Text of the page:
The Prodigal Father and His Child
“Well, Father, my share of the farm has
been turned into gold.
I take it and go, and be sure that I will
Back to an ancient who mutters of sin
and the Fall.
I will run loose on the hills with the free
and the bold,
Tearing my meat with my teeth, like a
Thracian of old.
I will be valiant and resolute, fearless
None shall forbid me anything: winner
I will have none of the cramped, the rigid,
— “Yet you shall come to me, will it
or not, in the end.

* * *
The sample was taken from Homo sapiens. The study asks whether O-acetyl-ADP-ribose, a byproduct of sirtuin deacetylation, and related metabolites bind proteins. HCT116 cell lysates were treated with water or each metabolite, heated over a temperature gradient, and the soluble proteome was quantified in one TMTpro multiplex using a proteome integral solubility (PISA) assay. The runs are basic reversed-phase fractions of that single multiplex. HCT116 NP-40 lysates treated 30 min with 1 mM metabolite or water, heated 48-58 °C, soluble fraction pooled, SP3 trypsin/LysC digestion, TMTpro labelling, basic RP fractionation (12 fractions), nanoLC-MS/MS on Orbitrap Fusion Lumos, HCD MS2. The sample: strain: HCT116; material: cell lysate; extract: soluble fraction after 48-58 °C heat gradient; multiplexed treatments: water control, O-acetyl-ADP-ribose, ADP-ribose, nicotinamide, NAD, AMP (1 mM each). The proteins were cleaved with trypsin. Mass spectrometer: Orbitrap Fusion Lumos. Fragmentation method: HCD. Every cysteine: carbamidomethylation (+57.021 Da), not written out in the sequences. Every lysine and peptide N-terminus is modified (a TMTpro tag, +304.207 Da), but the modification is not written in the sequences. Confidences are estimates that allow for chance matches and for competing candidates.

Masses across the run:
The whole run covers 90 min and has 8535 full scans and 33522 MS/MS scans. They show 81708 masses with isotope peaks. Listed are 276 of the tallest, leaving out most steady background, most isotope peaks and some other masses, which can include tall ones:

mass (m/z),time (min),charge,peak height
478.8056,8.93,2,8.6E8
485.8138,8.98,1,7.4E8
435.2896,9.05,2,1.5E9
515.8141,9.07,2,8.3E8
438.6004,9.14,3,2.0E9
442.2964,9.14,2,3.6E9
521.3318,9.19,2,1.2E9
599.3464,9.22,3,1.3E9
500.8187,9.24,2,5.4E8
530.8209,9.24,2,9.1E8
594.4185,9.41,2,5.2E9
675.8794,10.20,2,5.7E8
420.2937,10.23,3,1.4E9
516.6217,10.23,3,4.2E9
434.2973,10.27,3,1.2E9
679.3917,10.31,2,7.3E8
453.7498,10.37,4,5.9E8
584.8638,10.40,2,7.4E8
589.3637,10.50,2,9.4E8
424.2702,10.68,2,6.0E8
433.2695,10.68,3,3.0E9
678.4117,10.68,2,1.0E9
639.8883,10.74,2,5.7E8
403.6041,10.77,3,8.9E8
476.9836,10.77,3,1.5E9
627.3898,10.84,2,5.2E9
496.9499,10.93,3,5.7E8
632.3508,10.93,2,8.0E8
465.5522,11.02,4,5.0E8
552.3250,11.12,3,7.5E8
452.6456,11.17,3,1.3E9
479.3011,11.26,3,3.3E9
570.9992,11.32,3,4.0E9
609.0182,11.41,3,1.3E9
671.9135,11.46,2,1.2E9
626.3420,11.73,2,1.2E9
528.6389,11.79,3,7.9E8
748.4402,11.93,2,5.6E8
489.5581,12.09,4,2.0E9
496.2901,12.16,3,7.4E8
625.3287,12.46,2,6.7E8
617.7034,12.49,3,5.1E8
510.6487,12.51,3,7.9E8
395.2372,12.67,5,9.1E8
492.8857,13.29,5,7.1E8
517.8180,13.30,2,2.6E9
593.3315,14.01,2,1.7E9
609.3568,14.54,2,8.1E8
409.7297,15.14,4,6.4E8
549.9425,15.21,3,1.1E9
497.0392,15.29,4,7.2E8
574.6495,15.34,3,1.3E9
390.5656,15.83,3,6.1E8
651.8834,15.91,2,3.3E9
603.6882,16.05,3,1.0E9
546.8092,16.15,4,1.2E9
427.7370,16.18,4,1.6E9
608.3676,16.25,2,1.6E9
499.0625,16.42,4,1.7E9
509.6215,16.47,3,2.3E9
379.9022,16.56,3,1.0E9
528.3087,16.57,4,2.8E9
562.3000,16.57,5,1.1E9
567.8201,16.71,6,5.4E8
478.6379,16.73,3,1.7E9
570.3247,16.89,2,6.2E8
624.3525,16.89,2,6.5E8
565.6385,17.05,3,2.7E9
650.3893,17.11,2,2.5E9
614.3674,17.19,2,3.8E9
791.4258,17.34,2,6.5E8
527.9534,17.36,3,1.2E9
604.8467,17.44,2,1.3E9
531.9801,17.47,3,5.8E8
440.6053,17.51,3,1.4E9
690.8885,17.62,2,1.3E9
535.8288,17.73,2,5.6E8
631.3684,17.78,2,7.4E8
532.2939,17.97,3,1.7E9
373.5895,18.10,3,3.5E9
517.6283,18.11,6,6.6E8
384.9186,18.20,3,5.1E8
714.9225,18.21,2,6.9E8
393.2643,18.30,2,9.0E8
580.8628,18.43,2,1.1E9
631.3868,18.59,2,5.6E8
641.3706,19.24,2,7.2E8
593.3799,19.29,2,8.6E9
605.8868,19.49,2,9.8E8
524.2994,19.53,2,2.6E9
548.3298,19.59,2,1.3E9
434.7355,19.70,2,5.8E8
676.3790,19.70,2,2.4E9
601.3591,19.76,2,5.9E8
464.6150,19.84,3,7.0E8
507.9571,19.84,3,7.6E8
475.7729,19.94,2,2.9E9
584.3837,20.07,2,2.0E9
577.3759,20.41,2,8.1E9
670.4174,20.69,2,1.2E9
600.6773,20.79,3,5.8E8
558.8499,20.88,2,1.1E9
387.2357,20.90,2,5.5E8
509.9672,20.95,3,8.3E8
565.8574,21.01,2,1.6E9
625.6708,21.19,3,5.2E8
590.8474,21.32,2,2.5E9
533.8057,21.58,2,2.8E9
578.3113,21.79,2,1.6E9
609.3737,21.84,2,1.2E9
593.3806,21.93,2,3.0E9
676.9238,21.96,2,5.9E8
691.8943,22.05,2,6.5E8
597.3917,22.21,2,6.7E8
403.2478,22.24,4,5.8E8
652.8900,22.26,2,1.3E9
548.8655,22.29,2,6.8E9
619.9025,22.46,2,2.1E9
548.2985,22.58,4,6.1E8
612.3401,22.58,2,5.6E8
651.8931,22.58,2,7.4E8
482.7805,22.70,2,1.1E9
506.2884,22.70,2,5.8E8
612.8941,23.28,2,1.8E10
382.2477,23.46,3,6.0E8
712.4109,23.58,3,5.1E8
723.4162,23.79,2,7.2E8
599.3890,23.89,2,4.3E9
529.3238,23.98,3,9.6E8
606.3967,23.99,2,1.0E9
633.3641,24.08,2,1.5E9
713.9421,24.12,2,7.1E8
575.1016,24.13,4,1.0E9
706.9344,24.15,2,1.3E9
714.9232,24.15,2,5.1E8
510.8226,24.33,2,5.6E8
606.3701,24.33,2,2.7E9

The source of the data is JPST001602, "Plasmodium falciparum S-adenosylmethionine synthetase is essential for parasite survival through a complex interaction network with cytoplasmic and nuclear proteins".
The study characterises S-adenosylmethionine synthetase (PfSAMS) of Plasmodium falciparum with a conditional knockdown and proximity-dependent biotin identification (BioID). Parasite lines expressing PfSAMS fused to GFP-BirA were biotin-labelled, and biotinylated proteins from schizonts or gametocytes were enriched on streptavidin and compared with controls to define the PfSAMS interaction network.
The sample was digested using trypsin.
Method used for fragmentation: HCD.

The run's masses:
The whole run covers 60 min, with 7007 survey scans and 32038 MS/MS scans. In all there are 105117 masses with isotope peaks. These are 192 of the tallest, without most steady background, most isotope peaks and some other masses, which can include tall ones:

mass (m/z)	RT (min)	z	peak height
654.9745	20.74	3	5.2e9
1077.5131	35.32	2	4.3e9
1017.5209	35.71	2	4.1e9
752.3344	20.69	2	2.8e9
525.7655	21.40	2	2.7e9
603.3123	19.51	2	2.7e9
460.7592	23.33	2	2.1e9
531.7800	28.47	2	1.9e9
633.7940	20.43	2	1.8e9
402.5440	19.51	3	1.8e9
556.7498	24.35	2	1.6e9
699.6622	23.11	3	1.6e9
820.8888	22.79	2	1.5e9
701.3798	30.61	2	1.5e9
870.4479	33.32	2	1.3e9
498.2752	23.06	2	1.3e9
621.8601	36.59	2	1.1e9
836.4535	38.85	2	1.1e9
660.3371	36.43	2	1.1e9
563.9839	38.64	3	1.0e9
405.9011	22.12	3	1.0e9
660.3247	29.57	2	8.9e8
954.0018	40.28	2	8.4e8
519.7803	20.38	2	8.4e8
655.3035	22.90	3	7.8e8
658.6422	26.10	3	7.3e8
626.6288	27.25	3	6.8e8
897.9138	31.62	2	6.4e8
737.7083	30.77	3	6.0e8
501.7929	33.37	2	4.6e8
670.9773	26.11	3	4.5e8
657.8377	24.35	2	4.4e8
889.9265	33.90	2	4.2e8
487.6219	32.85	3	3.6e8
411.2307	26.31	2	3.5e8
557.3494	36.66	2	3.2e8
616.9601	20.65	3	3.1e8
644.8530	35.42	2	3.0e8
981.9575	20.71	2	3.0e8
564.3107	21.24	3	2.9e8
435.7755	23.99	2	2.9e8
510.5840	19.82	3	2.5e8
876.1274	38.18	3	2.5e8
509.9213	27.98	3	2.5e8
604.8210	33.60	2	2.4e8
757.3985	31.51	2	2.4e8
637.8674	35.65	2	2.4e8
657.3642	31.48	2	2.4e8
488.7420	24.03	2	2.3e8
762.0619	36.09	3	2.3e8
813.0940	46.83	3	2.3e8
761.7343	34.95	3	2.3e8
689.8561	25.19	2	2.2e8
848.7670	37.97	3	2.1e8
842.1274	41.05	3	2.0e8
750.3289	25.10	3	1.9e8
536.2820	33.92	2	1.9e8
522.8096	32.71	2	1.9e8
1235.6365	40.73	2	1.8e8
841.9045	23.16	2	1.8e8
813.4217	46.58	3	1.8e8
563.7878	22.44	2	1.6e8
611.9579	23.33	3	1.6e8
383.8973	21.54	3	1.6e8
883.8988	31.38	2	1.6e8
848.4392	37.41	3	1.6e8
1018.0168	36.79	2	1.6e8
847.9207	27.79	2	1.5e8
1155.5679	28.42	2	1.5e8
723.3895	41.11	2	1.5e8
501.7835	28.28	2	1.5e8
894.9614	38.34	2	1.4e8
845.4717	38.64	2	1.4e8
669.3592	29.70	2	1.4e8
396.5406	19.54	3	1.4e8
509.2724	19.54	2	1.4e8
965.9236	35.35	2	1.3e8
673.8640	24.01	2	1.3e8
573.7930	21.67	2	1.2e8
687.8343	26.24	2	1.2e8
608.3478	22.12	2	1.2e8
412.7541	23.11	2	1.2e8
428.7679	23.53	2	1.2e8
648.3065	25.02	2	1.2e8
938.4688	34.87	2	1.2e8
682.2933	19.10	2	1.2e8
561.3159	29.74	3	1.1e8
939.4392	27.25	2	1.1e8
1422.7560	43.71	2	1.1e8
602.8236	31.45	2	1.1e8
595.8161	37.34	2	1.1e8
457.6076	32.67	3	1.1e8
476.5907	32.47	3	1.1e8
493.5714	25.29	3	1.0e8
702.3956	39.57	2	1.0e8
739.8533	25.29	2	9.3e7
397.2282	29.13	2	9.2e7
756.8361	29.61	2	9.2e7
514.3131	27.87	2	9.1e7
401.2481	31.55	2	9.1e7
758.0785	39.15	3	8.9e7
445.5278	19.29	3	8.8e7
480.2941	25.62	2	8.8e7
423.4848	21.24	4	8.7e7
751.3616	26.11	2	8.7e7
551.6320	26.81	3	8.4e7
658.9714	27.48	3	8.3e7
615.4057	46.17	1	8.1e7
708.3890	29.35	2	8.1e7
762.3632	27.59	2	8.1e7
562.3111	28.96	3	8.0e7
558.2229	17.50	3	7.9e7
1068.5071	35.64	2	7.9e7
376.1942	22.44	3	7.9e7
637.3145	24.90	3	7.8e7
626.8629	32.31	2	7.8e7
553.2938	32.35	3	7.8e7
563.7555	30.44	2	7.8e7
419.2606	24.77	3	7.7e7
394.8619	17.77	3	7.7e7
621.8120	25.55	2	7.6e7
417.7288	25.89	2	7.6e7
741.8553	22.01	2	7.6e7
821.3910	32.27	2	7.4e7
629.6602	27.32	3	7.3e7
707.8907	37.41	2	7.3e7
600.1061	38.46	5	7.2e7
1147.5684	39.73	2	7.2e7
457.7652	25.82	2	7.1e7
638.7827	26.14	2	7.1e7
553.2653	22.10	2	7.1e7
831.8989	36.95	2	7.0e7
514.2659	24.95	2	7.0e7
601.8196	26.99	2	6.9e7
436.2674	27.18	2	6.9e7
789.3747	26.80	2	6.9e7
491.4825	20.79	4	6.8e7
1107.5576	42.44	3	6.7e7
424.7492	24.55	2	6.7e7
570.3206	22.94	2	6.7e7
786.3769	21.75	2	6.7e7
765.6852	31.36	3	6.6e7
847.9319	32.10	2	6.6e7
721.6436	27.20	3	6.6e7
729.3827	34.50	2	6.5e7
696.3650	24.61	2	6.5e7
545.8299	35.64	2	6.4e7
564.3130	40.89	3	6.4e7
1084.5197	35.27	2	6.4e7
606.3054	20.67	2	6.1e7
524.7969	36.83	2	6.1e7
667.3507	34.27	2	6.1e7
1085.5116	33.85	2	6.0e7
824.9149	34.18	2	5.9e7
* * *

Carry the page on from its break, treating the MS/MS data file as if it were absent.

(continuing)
And Death will show you into his
cramped, chill house…
Calling me cold! If you knew how,
this moment, I burn
With longing to draw you once
more to your one true friend,
The One who is father and mother
and lover and spouse —
Crying, my darling, my darling, re-
turn — return!”
© 1986 New Oxford Review. All Rights Reserved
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“Alas, I cannot find my God,” Man said
Blind with seeking, all but garroted
Ice in the spirit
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Many of Vanauken’s poems are reminiscent of Browning, Donne, the early Charles Williams, and others, in style, tone, and theme.